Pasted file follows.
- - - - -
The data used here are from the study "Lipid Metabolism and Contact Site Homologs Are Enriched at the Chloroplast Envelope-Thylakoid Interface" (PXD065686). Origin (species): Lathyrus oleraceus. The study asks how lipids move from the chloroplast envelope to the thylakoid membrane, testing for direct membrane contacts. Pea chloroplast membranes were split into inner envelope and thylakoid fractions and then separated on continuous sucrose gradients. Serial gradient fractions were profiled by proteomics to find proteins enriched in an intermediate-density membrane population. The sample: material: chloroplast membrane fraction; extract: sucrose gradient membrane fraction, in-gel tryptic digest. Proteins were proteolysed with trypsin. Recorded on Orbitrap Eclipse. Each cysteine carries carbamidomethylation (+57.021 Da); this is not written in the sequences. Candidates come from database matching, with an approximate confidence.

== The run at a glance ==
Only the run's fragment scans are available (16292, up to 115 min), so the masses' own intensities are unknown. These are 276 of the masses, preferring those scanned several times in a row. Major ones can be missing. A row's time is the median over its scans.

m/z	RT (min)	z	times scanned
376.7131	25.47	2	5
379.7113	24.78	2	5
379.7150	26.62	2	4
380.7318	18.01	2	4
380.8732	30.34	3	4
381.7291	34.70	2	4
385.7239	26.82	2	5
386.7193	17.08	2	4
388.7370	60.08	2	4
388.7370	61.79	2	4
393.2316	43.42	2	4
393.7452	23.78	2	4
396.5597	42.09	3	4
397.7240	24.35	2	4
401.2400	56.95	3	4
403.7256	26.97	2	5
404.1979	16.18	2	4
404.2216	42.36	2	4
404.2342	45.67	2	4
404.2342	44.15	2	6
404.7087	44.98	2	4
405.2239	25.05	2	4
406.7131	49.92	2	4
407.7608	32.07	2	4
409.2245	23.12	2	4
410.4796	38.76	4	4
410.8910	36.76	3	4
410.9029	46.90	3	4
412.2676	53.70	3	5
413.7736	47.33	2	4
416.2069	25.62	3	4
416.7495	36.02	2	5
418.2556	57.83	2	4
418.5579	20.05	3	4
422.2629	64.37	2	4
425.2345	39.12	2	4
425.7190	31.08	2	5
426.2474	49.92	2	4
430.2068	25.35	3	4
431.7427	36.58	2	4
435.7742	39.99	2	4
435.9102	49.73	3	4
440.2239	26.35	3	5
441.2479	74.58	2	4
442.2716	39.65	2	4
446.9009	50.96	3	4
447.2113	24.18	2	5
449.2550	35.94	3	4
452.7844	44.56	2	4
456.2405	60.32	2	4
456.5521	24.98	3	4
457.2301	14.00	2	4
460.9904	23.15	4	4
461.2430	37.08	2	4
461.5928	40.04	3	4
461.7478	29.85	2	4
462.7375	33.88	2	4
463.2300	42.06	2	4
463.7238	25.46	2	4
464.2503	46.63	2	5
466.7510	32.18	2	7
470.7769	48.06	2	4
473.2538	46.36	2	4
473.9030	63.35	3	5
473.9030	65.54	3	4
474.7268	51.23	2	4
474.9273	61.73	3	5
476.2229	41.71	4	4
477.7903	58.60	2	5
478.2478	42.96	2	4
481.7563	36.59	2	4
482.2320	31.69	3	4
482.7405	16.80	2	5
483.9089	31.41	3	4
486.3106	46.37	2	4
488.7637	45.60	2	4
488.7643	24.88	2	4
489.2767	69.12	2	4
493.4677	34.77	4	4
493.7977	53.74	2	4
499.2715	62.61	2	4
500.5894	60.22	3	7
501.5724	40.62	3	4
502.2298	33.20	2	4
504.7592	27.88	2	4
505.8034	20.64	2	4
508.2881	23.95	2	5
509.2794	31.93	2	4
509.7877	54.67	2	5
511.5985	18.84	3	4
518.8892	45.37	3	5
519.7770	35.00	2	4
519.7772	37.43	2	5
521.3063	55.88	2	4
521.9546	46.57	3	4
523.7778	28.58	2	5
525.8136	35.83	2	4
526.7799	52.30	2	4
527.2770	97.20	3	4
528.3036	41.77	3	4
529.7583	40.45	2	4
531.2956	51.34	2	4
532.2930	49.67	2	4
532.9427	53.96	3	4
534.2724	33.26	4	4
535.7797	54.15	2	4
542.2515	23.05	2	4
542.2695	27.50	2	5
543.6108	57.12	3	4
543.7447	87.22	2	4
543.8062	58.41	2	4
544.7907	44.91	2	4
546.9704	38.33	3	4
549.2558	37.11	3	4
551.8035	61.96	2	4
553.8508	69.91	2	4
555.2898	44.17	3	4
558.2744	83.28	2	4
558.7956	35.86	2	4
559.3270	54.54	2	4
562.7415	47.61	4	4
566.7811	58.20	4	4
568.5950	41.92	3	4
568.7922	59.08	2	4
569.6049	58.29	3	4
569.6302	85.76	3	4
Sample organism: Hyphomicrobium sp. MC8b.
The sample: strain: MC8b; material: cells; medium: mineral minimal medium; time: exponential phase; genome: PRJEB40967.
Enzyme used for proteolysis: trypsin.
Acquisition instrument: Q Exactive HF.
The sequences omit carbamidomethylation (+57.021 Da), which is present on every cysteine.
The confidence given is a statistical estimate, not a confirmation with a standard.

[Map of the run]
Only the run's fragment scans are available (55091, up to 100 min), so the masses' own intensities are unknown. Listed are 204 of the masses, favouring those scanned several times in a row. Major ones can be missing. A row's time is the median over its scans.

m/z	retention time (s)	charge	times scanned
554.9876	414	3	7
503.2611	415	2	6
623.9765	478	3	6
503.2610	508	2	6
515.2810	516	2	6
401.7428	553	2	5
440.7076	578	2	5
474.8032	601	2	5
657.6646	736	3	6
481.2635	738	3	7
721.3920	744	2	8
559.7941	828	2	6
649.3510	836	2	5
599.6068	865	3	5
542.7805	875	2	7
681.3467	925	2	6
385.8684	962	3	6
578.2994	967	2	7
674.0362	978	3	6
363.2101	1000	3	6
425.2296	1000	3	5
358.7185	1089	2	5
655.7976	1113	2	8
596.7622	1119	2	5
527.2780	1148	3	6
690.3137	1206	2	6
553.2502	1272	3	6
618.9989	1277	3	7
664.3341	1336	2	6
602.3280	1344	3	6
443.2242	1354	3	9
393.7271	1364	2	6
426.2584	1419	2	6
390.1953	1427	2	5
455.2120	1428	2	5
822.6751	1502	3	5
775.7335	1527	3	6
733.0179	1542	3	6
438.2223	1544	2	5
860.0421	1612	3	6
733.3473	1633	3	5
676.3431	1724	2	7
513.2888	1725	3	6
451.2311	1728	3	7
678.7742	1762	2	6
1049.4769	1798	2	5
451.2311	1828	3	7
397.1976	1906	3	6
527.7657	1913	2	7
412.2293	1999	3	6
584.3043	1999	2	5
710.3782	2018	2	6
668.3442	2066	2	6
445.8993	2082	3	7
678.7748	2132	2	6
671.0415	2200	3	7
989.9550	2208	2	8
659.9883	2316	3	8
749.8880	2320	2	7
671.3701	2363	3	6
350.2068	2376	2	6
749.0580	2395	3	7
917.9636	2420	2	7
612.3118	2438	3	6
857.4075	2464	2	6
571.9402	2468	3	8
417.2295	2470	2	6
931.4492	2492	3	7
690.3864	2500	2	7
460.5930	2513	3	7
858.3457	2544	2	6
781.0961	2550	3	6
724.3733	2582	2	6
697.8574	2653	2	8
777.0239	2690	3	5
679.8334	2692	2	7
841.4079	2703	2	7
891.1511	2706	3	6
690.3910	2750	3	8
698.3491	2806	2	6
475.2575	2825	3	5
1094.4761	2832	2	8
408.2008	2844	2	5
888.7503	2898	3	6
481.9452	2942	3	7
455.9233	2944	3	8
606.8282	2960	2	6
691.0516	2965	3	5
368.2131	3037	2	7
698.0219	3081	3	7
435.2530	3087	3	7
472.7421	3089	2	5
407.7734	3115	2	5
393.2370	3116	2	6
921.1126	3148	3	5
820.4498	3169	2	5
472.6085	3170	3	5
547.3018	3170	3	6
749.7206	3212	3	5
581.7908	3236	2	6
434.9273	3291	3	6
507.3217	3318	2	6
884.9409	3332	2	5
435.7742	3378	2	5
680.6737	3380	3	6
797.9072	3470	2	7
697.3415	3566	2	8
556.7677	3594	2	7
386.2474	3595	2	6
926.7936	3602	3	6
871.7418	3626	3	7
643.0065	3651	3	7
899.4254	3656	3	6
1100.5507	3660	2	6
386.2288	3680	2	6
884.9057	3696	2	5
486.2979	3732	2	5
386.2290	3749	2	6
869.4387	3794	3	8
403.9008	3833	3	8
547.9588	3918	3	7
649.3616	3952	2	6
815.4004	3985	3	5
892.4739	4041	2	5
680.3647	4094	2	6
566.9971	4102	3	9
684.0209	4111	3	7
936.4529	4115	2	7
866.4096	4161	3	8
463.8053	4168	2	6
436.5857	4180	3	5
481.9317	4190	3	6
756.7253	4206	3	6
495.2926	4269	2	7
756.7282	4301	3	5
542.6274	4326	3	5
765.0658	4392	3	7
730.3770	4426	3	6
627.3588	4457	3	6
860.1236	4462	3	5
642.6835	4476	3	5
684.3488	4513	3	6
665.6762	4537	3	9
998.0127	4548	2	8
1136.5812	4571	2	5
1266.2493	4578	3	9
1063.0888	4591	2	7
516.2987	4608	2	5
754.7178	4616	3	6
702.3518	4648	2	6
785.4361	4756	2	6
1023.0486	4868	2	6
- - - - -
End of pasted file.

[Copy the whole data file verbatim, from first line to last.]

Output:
The data used here are from the study "Lipid Metabolism and Contact Site Homologs Are Enriched at the Chloroplast Envelope-Thylakoid Interface" (PXD065686). Origin (species): Lathyrus oleraceus. The study asks how lipids move from the chloroplast envelope to the thylakoid membrane, testing for direct membrane contacts. Pea chloroplast membranes were split into inner envelope and thylakoid fractions and then separated on continuous sucrose gradients. Serial gradient fractions were profiled by proteomics to find proteins enriched in an intermediate-density membrane population. The sample: material: chloroplast membrane fraction; extract: sucrose gradient membrane fraction, in-gel tryptic digest. Proteins were proteolysed with trypsin. Recorded on Orbitrap Eclipse. Each cysteine carries carbamidomethylation (+57.021 Da); this is not written in the sequences. Candidates come from database matching, with an approximate confidence.

== The run at a glance ==
Only the run's fragment scans are available (16292, up to 115 min), so the masses' own intensities are unknown. These are 276 of the masses, preferring those scanned several times in a row. Major ones can be missing. A row's time is the median over its scans.

m/z	RT (min)	z	times scanned
376.7131	25.47	2	5
379.7113	24.78	2	5
379.7150	26.62	2	4
380.7318	18.01	2	4
380.8732	30.34	3	4
381.7291	34.70	2	4
385.7239	26.82	2	5
386.7193	17.08	2	4
388.7370	60.08	2	4
388.7370	61.79	2	4
393.2316	43.42	2	4
393.7452	23.78	2	4
396.5597	42.09	3	4
397.7240	24.35	2	4
401.2400	56.95	3	4
403.7256	26.97	2	5
404.1979	16.18	2	4
404.2216	42.36	2	4
404.2342	45.67	2	4
404.2342	44.15	2	6
404.7087	44.98	2	4
405.2239	25.05	2	4
406.7131	49.92	2	4
407.7608	32.07	2	4
409.2245	23.12	2	4
410.4796	38.76	4	4
410.8910	36.76	3	4
410.9029	46.90	3	4
412.2676	53.70	3	5
413.7736	47.33	2	4
416.2069	25.62	3	4
416.7495	36.02	2	5
418.2556	57.83	2	4
418.5579	20.05	3	4
422.2629	64.37	2	4
425.2345	39.12	2	4
425.7190	31.08	2	5
426.2474	49.92	2	4
430.2068	25.35	3	4
431.7427	36.58	2	4
435.7742	39.99	2	4
435.9102	49.73	3	4
440.2239	26.35	3	5
441.2479	74.58	2	4
442.2716	39.65	2	4
446.9009	50.96	3	4
447.2113	24.18	2	5
449.2550	35.94	3	4
452.7844	44.56	2	4
456.2405	60.32	2	4
456.5521	24.98	3	4
457.2301	14.00	2	4
460.9904	23.15	4	4
461.2430	37.08	2	4
461.5928	40.04	3	4
461.7478	29.85	2	4
462.7375	33.88	2	4
463.2300	42.06	2	4
463.7238	25.46	2	4
464.2503	46.63	2	5
466.7510	32.18	2	7
470.7769	48.06	2	4
473.2538	46.36	2	4
473.9030	63.35	3	5
473.9030	65.54	3	4
474.7268	51.23	2	4
474.9273	61.73	3	5
476.2229	41.71	4	4
477.7903	58.60	2	5
478.2478	42.96	2	4
481.7563	36.59	2	4
482.2320	31.69	3	4
482.7405	16.80	2	5
483.9089	31.41	3	4
486.3106	46.37	2	4
488.7637	45.60	2	4
488.7643	24.88	2	4
489.2767	69.12	2	4
493.4677	34.77	4	4
493.7977	53.74	2	4
499.2715	62.61	2	4
500.5894	60.22	3	7
501.5724	40.62	3	4
502.2298	33.20	2	4
504.7592	27.88	2	4
505.8034	20.64	2	4
508.2881	23.95	2	5
509.2794	31.93	2	4
509.7877	54.67	2	5
511.5985	18.84	3	4
518.8892	45.37	3	5
519.7770	35.00	2	4
519.7772	37.43	2	5
521.3063	55.88	2	4
521.9546	46.57	3	4
523.7778	28.58	2	5
525.8136	35.83	2	4
526.7799	52.30	2	4
527.2770	97.20	3	4
528.3036	41.77	3	4
529.7583	40.45	2	4
531.2956	51.34	2	4
532.2930	49.67	2	4
532.9427	53.96	3	4
534.2724	33.26	4	4
535.7797	54.15	2	4
542.2515	23.05	2	4
542.2695	27.50	2	5
543.6108	57.12	3	4
543.7447	87.22	2	4
543.8062	58.41	2	4
544.7907	44.91	2	4
546.9704	38.33	3	4
549.2558	37.11	3	4
551.8035	61.96	2	4
553.8508	69.91	2	4
555.2898	44.17	3	4
558.2744	83.28	2	4
558.7956	35.86	2	4
559.3270	54.54	2	4
562.7415	47.61	4	4
566.7811	58.20	4	4
568.5950	41.92	3	4
568.7922	59.08	2	4
569.6049	58.29	3	4
569.6302	85.76	3	4
Sample organism: Hyphomicrobium sp. MC8b.
The sample: strain: MC8b; material: cells; medium: mineral minimal medium; time: exponential phase; genome: PRJEB40967.
Enzyme used for proteolysis: trypsin.
Acquisition instrument: Q Exactive HF.
The sequences omit carbamidomethylation (+57.021 Da), which is present on every cysteine.
The confidence given is a statistical estimate, not a confirmation with a standard.

[Map of the run]
Only the run's fragment scans are available (55091, up to 100 min), so the masses' own intensities are unknown. Listed are 204 of the masses, favouring those scanned several times in a row. Major ones can be missing. A row's time is the median over its scans.

m/z	retention time (s)	charge	times scanned
554.9876	414	3	7
503.2611	415	2	6
623.9765	478	3	6
503.2610	508	2	6
515.2810	516	2	6
401.7428	553	2	5
440.7076	578	2	5
474.8032	601	2	5
657.6646	736	3	6
481.2635	738	3	7
721.3920	744	2	8
559.7941	828	2	6
649.3510	836	2	5
599.6068	865	3	5
542.7805	875	2	7
681.3467	925	2	6
385.8684	962	3	6
578.2994	967	2	7
674.0362	978	3	6
363.2101	1000	3	6
425.2296	1000	3	5
358.7185	1089	2	5
655.7976	1113	2	8
596.7622	1119	2	5
527.2780	1148	3	6
690.3137	1206	2	6
553.2502	1272	3	6
618.9989	1277	3	7
664.3341	1336	2	6
602.3280	1344	3	6
443.2242	1354	3	9
393.7271	1364	2	6
426.2584	1419	2	6
390.1953	1427	2	5
455.2120	1428	2	5
822.6751	1502	3	5
775.7335	1527	3	6
733.0179	1542	3	6
438.2223	1544	2	5
860.0421	1612	3	6
733.3473	1633	3	5
676.3431	1724	2	7
513.2888	1725	3	6
451.2311	1728	3	7
678.7742	1762	2	6
1049.4769	1798	2	5
451.2311	1828	3	7
397.1976	1906	3	6
527.7657	1913	2	7
412.2293	1999	3	6
584.3043	1999	2	5
710.3782	2018	2	6
668.3442	2066	2	6
445.8993	2082	3	7
678.7748	2132	2	6
671.0415	2200	3	7
989.9550	2208	2	8
659.9883	2316	3	8
749.8880	2320	2	7
671.3701	2363	3	6
350.2068	2376	2	6
749.0580	2395	3	7
917.9636	2420	2	7
612.3118	2438	3	6
857.4075	2464	2	6
571.9402	2468	3	8
417.2295	2470	2	6
931.4492	2492	3	7
690.3864	2500	2	7
460.5930	2513	3	7
858.3457	2544	2	6
781.0961	2550	3	6
724.3733	2582	2	6
697.8574	2653	2	8
777.0239	2690	3	5
679.8334	2692	2	7
841.4079	2703	2	7
891.1511	2706	3	6
690.3910	2750	3	8
698.3491	2806	2	6
475.2575	2825	3	5
1094.4761	2832	2	8
408.2008	2844	2	5
888.7503	2898	3	6
481.9452	2942	3	7
455.9233	2944	3	8
606.8282	2960	2	6
691.0516	2965	3	5
368.2131	3037	2	7
698.0219	3081	3	7
435.2530	3087	3	7
472.7421	3089	2	5
407.7734	3115	2	5
393.2370	3116	2	6
921.1126	3148	3	5
820.4498	3169	2	5
472.6085	3170	3	5
547.3018	3170	3	6
749.7206	3212	3	5
581.7908	3236	2	6
434.9273	3291	3	6
507.3217	3318	2	6
884.9409	3332	2	5
435.7742	3378	2	5
680.6737	3380	3	6
797.9072	3470	2	7
697.3415	3566	2	8
556.7677	3594	2	7
386.2474	3595	2	6
926.7936	3602	3	6
871.7418	3626	3	7
643.0065	3651	3	7
899.4254	3656	3	6
1100.5507	3660	2	6
386.2288	3680	2	6
884.9057	3696	2	5
486.2979	3732	2	5
386.2290	3749	2	6
869.4387	3794	3	8
403.9008	3833	3	8
547.9588	3918	3	7
649.3616	3952	2	6
815.4004	3985	3	5
892.4739	4041	2	5
680.3647	4094	2	6
566.9971	4102	3	9
684.0209	4111	3	7
936.4529	4115	2	7
866.4096	4161	3	8
463.8053	4168	2	6
436.5857	4180	3	5
481.9317	4190	3	6
756.7253	4206	3	6
495.2926	4269	2	7
756.7282	4301	3	5
542.6274	4326	3	5
765.0658	4392	3	7
730.3770	4426	3	6
627.3588	4457	3	6
860.1236	4462	3	5
642.6835	4476	3	5
684.3488	4513	3	6
665.6762	4537	3	9
998.0127	4548	2	8
1136.5812	4571	2	5
1266.2493	4578	3	9
1063.0888	4591	2	7
516.2987	4608	2	5
754.7178	4616	3	6
702.3518	4648	2	6
785.4361	4756	2	6
1023.0486	4868	2	6